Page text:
All who are born of the Spirit into this family of God on the earth may have a satisfactory, yea joyful, assurance of sonship expressed by the Greek word
πίγνωσις (epignosis), a certain and perfect knowledge, not inferential, but intuitive, excluding all doubt and inspiring "joy unspeakable." Should Gabriel write this assurance across the arches of the sky in letters of light, he would not intensify the confidence of the soul which hears the Spirit crying Abba, Father. For the senses, or rather our inferences from them, may he fallacious, but our intuitions never can be. The new-born soul is endowed with a set of new intuitions. Spiritual things are spiritually discerned. Thus Christianity rests on self-evident truth. This foundation skeptics and agnostics cannot overturn. "Our Rock is not as their rock." Therefore we need not wait till the last day to find out whether we are sons of God, nor climb up to heaven today and look over the shoulder of the recording angel to see whether our names are inscribed in the book of life. There are safeguards set about this question on which destiny hinges. By a sort of double-entry arrangement one copy of God's family record is kept in heaven, and another in the heart of the believer. "The Spirit beareth witness with our spirits, that we are the children of God." "He that is born of God hath the witness in himself." We do not deny that there are children born into the family of God with very weak eyes, who fail at first to read their title clear because of their feeble grasp of faith. They have astigmatic vision, with no distinctness of outline. They see men as trees walking. We have a word of good cheer for such. There is a hand which can touch those eyes the second time and bestow perfect vision. While we have strongly insisted on an immediate knowledge of our adoption by the new birth through the direct witness of the Spirit, we would also emphasize that mediate knowledge which is deduced from the marks of regeneration found in the Scriptures and their corresponding marks observed in ourselves. Hence it becomes us to be very familiar with those marks, the criteria of present character and of eternal destiny.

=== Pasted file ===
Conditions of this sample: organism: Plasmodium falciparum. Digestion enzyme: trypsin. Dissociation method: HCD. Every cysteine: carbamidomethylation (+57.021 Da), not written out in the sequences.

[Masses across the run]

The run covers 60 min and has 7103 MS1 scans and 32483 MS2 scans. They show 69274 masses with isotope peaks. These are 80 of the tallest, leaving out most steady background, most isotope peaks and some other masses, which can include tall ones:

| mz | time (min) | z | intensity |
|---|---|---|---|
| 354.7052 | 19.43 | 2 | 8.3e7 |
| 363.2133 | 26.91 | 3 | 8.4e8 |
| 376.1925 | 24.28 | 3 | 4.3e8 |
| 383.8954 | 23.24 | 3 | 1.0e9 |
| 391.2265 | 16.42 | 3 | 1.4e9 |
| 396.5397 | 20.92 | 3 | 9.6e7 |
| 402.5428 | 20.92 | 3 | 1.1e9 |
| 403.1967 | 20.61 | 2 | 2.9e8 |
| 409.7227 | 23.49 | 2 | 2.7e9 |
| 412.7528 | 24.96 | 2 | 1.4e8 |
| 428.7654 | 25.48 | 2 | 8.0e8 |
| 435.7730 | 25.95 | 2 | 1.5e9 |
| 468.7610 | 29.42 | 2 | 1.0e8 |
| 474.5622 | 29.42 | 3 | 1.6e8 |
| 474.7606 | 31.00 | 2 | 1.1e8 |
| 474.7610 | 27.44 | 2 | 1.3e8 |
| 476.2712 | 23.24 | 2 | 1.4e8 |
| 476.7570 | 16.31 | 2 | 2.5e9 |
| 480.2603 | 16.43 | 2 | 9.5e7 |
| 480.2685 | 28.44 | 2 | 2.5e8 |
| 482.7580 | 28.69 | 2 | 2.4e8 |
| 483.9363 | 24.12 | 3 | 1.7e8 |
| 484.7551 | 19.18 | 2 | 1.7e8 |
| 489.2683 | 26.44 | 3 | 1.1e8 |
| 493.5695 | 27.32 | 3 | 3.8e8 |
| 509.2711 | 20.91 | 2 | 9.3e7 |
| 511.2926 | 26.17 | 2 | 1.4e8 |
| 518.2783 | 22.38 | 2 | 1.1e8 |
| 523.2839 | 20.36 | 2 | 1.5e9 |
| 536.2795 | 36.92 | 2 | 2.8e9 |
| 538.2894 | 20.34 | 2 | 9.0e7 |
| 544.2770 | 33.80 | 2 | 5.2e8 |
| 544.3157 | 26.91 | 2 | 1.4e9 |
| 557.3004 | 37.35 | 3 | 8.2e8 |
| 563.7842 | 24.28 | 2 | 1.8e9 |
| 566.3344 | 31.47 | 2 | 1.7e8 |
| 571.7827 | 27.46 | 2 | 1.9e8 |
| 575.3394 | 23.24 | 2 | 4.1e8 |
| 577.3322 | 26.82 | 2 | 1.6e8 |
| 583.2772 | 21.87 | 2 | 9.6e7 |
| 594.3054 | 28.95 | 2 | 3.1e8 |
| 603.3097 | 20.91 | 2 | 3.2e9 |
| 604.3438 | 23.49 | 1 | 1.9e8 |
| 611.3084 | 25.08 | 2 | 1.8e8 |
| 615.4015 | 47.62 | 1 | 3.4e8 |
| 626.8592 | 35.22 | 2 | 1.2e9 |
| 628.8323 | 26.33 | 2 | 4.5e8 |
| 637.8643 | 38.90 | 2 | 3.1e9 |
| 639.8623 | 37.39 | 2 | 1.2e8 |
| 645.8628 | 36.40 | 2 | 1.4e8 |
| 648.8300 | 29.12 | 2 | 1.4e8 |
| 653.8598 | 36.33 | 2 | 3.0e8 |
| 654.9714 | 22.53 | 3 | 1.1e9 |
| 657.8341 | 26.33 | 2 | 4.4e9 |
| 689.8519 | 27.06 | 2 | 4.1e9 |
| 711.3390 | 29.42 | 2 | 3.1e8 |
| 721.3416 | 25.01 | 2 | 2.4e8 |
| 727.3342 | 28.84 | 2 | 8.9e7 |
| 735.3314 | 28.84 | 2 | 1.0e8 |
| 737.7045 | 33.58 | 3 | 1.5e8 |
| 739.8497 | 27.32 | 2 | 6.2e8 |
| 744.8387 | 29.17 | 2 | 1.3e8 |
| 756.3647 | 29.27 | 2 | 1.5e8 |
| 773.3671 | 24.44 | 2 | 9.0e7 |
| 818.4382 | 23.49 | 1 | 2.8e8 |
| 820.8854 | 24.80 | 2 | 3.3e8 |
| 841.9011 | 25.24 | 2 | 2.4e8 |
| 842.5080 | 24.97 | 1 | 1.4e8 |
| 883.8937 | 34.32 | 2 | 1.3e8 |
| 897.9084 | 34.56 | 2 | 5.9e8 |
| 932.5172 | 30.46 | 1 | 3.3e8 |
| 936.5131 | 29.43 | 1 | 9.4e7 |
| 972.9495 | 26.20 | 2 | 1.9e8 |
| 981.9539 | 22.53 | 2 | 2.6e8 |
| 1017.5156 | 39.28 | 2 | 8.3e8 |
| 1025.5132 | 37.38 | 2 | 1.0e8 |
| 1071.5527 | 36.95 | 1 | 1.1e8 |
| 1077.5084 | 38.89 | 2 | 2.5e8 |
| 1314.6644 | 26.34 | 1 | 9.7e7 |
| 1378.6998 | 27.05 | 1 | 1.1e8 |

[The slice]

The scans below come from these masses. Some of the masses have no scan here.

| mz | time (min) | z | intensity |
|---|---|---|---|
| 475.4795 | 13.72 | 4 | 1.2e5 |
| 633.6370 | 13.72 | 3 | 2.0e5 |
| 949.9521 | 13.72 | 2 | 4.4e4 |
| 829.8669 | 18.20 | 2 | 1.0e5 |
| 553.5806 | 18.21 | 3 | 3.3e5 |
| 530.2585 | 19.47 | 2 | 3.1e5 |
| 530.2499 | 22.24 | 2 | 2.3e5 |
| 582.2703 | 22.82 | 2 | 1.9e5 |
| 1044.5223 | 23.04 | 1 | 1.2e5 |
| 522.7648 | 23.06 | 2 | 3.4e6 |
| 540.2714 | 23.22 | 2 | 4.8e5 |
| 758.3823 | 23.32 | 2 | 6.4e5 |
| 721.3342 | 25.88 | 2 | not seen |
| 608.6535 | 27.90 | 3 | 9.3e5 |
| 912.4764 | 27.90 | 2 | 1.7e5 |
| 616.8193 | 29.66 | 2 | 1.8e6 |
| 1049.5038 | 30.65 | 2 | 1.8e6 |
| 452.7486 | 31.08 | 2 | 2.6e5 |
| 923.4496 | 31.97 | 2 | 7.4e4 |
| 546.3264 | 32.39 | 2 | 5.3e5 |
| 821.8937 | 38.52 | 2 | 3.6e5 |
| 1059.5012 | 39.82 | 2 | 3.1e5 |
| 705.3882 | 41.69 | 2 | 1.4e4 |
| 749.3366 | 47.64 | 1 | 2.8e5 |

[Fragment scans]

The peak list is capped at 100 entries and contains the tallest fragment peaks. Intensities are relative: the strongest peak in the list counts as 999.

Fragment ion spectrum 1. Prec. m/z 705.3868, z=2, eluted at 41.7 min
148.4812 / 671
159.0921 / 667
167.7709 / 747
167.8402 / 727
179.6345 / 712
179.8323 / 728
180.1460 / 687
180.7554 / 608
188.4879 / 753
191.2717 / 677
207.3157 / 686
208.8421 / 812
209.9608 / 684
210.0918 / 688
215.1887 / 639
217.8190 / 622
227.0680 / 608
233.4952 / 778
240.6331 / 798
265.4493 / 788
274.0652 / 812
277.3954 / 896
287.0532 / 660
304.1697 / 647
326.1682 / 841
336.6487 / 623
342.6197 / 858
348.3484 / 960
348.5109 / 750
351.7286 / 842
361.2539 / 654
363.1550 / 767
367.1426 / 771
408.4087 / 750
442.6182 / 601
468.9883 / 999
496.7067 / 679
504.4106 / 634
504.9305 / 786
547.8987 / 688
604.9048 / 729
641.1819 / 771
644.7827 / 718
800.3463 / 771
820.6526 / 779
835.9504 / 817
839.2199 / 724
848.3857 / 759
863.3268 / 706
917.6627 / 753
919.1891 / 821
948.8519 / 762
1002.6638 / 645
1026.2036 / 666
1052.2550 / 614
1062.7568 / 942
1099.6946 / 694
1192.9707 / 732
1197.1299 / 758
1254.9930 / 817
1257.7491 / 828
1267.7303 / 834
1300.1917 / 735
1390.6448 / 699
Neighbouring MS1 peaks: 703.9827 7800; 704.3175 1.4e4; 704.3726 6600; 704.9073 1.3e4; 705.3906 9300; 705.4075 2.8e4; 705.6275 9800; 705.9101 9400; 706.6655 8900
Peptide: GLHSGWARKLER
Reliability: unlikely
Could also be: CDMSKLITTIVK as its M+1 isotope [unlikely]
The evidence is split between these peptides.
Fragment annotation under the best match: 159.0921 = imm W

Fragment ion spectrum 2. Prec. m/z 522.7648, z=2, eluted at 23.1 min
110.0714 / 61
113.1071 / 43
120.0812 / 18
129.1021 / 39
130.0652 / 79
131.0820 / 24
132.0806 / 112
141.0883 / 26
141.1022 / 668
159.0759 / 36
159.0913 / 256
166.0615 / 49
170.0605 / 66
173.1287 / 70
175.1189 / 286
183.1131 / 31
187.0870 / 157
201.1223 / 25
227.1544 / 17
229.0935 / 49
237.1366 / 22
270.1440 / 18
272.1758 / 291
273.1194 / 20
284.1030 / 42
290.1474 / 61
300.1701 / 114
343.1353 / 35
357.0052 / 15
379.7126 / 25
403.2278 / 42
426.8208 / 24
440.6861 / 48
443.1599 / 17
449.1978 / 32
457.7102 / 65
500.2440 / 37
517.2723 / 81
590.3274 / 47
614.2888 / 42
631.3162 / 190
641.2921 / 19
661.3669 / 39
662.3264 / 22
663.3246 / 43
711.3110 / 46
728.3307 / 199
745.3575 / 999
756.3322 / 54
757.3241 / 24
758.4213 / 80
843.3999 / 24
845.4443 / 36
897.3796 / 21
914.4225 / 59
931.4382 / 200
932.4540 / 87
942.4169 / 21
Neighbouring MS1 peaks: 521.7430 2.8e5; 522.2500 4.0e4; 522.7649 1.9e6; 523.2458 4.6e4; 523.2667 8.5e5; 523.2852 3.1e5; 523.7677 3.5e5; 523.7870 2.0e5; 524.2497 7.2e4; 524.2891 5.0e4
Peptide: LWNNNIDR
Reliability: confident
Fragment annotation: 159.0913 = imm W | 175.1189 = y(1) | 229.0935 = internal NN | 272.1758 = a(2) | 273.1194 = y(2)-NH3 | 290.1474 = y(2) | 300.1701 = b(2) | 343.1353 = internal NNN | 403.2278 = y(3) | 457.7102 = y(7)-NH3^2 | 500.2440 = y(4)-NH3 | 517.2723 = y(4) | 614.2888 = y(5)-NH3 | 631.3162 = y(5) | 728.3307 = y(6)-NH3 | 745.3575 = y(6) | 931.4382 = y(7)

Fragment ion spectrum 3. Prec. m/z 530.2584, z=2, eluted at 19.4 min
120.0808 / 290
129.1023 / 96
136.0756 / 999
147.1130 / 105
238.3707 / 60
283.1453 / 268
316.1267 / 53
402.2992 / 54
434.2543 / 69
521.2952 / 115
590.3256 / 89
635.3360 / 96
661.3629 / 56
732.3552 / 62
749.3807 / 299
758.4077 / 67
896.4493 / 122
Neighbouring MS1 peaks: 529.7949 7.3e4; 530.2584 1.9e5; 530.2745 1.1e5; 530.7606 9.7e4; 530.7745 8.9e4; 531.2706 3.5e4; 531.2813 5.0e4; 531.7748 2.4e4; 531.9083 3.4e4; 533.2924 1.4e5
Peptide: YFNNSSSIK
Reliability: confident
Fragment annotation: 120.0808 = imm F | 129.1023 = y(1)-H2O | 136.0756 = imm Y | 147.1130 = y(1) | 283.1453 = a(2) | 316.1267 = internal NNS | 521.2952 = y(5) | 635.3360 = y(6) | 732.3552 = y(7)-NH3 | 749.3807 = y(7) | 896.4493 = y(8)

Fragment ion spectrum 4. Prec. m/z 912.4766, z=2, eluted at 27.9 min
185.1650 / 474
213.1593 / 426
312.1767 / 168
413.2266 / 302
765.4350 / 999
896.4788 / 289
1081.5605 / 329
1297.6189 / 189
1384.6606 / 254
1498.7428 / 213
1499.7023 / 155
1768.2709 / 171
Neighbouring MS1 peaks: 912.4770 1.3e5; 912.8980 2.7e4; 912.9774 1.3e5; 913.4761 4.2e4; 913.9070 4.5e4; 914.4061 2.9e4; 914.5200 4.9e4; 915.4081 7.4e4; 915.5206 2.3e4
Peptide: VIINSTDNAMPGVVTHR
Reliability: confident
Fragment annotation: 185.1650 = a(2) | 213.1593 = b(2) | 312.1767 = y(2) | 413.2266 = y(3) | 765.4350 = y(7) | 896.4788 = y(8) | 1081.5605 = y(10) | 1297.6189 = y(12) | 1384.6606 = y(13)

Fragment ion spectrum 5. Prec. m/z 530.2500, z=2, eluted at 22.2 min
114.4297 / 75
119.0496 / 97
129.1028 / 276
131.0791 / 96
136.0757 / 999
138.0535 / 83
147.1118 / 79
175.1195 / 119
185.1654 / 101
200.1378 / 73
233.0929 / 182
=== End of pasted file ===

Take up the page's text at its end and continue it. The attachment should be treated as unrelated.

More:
I. All who belong to the family born of the Holy Spirit are characterized by an unmistaken family likeness. It is a great law running from the top to the bottom of creation that like begets like. The sons of God, whether archangels who have stood before the throne from the day of their creation, or babes in Christ born into the kingdom today, all bear his moral lineaments as incarnated in the model man, man at his climax, Jesus Christ our Lord. The natural features of this family vary almost infinitely. There are we know not how many orders of purely spiritual beings in heaven — angels, archangels, cherubim, seraphim, thrones, principalities, dominions and powers. We are ignorant of their specific differences. But in one particular they are all alike; they prefer holiness to sin, wearing the spotless robe of original righteousness, and loving their Creator with the full measure of their powers. Among the family on earth there are such minor differences as nationality, color, culture, social standing, intelligence and property; but they all wear the image of Christ enstamped by the Holy Spirit. Their Christ-like cast of countenance makes them brothers to the archangels on their thrones. They wear the robe of an imparted and inwrought righteousness, washed in the layer of regeneration, and afterwards whitened in the all-cleansing blood of the Lamb. The children of God are all characterized by holiness in its various degrees, from a new principle lodged by the Spirit in the penitent believer, like a spark dropped from the skies, to the full glow of pure, that is, perfect, love consuming all sin. A sin-loving son of God is a contradiction.